Planta Med 2011; 77 - PG49
DOI: 10.1055/s-0031-1282533

Chemical constituents from Salvia dichroantha

H Kırmızıbekmez 1, H Bardakci 1, E Yeşilada 1, J Hohmann 2
  • 1Yeditepe University, Faculty of Pharmacy, Department of Pharmacognosy, TR-34755, Kayısdagi/Istanbul, Turkey
  • 2Szeged University, Faculty of Pharmacy, Department of Pharmacognosy, H-6720, Szeged, Hungary

The genus Salvia, being the largest genus of Lamiaceae family, contains around 900 species worldwide. There are 90 Salvia species growing wild in Turkey half of which are endemic including S. dichroantha Stapf [1]. Some Salvia species are used as carminative, spasmolytic, diuretic, antiseptic as well as against cold and cough in Anatolian folk medicine [2]. The only phytochemical work on S. dichroantha which was conducted on the roots revealed the presence abietane-type diterpenes [3]. In the continuation of our work on the secondary metabolites of Lamiaceae, we herein report the isolation and structure elucidation of diverse compounds from the aerial part of title plant. Chromatographic studies on the H2O and CHCl3 subextracts of the MeOH extract led to the isolation of two megastigmane glycosides, premnaionoside (1), and salvionoside B (2), an aliphatic alcohol glycoside, (3R)-1-octen-3-ol-3-O-β-D-xylopyranosyl-(1–6)-O-β-D-glucopyranoside (3), a flavonoid, 5-hydroxy-3,7,4'-trimethoxyflavone, two hydroxycinnamic acid derivatives, rosmarinic acid and 3-O-methyl-rosmarinic acid and sucrose. The structures of the compounds were established by means of 1D- and 2D-NMR experiments and MS. To the best of our knowledge, compound 1 is being reported for the first time from Lamiaceae, while compounds 1 and 3 are new for the genus Salvia. This work also constitutes the first phytochemical work on the aerial parts of S. dichroantha.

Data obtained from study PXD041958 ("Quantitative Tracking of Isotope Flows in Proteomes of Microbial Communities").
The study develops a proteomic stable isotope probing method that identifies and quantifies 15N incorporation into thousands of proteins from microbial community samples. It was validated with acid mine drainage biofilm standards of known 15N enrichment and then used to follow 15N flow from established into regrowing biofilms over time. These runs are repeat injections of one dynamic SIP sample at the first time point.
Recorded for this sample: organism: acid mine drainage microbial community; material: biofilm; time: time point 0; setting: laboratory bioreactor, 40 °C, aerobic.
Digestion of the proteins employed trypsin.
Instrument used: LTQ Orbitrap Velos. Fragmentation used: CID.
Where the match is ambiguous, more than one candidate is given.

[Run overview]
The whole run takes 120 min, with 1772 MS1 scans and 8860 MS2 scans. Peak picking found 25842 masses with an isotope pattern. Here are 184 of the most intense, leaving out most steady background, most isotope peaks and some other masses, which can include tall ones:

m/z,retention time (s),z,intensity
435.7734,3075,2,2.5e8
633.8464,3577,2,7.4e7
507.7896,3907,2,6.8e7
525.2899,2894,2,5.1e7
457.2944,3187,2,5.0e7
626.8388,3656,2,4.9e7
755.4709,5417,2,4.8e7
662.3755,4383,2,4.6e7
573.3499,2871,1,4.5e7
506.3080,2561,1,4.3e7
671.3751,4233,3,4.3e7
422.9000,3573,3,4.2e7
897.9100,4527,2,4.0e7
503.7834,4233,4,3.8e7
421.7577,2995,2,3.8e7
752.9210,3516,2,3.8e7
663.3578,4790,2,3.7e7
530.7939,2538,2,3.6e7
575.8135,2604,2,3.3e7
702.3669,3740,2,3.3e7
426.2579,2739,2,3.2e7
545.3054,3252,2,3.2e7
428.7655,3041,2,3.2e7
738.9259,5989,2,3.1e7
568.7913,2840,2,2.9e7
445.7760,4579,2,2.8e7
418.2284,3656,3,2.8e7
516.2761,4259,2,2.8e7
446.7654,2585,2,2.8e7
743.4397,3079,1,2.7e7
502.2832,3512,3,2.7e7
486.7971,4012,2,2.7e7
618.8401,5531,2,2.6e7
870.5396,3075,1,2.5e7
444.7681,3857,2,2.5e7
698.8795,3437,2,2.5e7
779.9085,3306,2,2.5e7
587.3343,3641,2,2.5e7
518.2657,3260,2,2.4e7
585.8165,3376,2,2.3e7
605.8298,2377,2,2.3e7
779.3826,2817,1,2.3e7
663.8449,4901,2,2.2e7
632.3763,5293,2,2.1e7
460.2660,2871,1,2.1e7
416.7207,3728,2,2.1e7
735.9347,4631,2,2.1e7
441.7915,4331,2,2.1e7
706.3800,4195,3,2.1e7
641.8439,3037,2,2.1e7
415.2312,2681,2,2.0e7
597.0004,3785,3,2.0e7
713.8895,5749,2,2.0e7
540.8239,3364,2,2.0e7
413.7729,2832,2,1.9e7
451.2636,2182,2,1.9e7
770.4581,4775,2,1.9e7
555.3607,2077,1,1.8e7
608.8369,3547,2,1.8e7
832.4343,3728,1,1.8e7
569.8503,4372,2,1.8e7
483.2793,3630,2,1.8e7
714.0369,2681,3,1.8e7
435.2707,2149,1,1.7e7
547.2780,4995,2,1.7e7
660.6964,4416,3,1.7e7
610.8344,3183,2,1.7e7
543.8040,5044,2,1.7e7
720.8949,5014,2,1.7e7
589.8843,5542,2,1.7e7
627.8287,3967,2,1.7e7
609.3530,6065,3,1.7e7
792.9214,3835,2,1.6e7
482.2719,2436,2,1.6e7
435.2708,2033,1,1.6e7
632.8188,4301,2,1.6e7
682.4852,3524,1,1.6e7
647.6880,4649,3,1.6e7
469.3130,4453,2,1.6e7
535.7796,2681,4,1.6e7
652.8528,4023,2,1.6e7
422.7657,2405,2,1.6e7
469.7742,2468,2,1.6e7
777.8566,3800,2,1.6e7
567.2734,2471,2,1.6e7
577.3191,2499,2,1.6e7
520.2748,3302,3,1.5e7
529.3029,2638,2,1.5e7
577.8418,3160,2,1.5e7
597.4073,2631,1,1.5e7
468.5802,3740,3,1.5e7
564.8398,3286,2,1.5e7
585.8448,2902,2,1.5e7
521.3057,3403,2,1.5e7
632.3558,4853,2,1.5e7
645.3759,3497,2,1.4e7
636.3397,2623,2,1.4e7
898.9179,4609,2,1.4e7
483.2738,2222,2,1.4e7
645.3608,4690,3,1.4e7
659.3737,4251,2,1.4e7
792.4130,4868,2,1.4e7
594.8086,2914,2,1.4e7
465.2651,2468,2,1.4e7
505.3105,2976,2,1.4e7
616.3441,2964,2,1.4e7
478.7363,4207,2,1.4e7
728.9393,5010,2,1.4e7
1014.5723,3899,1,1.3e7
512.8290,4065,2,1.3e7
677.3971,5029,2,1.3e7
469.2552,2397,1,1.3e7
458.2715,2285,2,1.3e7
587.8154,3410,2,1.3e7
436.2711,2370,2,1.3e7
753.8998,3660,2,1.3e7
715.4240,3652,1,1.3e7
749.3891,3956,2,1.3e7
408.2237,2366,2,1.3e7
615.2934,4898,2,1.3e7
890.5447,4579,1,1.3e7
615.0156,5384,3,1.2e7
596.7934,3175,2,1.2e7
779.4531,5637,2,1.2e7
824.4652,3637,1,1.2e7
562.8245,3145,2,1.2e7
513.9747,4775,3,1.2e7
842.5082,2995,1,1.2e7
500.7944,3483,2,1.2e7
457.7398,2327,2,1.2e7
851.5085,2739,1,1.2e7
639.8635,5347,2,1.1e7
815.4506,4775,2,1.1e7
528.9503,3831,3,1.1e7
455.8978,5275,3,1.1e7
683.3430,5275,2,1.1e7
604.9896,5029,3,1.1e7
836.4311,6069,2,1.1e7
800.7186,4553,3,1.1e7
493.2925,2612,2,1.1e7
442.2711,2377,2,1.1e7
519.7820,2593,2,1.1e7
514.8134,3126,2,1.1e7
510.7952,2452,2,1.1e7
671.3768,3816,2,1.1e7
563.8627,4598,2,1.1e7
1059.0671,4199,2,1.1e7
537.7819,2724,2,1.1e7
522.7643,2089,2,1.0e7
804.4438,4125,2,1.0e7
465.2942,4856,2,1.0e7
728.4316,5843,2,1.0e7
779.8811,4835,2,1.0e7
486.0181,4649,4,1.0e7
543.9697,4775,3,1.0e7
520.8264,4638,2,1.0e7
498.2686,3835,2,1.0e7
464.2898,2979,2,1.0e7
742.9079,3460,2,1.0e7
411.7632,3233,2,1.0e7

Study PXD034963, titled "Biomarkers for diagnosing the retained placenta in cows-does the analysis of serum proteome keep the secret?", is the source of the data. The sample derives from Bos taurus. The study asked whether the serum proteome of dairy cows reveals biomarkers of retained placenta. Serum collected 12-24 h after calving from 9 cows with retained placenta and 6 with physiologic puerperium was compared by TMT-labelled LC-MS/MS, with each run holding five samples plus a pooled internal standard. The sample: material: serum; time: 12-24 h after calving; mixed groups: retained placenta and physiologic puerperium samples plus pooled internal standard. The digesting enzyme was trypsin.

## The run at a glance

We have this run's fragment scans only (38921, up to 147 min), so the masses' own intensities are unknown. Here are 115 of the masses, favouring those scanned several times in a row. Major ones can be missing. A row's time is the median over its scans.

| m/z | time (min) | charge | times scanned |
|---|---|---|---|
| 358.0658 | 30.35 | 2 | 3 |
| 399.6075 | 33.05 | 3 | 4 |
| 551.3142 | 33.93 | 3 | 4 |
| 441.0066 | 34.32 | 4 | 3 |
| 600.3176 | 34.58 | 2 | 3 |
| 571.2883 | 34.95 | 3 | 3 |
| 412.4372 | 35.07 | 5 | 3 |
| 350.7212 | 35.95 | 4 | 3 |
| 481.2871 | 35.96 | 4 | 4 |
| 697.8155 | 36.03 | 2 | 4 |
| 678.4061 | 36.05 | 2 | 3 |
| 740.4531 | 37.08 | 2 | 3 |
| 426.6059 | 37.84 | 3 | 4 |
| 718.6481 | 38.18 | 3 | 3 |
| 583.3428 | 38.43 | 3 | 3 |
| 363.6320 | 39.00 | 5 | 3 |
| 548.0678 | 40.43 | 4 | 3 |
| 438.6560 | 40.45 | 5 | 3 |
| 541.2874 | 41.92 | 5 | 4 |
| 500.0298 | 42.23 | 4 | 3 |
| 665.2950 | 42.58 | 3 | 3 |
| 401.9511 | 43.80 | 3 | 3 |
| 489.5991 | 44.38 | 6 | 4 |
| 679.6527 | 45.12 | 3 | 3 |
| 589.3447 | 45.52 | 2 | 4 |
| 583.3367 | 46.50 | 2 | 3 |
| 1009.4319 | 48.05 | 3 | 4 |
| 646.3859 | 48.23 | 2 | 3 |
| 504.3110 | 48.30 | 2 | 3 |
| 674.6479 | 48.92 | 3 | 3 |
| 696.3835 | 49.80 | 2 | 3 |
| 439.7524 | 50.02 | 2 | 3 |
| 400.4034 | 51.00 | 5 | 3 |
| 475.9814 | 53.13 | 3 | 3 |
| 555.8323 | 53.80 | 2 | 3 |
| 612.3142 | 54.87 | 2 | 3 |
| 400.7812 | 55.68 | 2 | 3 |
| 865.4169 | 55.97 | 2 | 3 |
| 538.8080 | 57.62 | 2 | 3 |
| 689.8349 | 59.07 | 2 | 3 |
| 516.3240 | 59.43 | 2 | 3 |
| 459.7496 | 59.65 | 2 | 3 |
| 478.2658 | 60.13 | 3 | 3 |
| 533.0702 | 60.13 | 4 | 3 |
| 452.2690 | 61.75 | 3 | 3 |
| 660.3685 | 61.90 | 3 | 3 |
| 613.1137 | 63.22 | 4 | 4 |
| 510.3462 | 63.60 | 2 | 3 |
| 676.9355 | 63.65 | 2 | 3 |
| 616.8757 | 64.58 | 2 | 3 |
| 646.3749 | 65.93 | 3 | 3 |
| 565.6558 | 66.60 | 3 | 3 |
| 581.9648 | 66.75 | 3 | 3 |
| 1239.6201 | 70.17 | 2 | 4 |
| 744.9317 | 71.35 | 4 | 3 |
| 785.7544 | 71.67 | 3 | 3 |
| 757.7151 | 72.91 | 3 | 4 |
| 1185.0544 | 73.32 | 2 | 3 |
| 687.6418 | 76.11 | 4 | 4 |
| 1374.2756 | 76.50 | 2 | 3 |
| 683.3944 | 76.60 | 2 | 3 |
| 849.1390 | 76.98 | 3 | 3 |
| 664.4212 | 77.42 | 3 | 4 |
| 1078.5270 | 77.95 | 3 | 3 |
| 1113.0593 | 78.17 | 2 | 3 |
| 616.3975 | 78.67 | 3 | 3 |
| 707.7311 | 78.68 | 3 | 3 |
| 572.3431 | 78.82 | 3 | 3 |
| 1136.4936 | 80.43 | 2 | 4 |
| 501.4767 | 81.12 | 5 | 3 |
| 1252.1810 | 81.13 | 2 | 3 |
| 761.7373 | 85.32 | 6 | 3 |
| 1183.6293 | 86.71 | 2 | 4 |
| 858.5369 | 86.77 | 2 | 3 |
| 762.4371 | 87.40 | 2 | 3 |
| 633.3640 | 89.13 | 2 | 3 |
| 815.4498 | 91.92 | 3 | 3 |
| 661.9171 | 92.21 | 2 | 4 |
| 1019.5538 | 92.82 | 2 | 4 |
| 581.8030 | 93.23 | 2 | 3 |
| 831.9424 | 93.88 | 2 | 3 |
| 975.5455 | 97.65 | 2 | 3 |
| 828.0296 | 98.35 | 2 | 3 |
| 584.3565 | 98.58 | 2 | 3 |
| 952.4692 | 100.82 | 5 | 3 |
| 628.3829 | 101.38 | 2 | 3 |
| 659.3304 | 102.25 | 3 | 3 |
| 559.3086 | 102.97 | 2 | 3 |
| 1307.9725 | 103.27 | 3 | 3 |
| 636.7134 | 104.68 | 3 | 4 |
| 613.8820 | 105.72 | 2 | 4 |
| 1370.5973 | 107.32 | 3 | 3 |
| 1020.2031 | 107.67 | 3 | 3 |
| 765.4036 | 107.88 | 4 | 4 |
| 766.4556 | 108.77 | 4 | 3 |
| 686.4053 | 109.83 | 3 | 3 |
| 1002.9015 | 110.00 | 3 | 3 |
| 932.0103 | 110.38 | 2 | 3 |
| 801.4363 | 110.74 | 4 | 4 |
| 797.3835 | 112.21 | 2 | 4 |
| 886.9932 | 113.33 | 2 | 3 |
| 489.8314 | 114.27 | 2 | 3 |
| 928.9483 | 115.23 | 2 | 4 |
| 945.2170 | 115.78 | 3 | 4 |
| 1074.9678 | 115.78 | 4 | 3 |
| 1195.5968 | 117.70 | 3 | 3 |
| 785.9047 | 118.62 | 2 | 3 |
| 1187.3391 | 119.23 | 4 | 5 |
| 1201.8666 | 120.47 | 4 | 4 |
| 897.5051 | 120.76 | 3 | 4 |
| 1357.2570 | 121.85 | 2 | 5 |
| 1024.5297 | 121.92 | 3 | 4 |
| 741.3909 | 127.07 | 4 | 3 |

References: 1. Hedge IC (1982) Salvia L. In: Davis PH (ed.) Flora of Turkey and East Aegan Islands. Edinburgh University Press. Edinburgh.

2. Baytop T (1999) Therapy with Medicinal Plants in Turkey, Nobel Tıp Kitapevleri, Istanbul.

3. Kawazoe K et al. (1999) Phytochemistry 50: 493–497.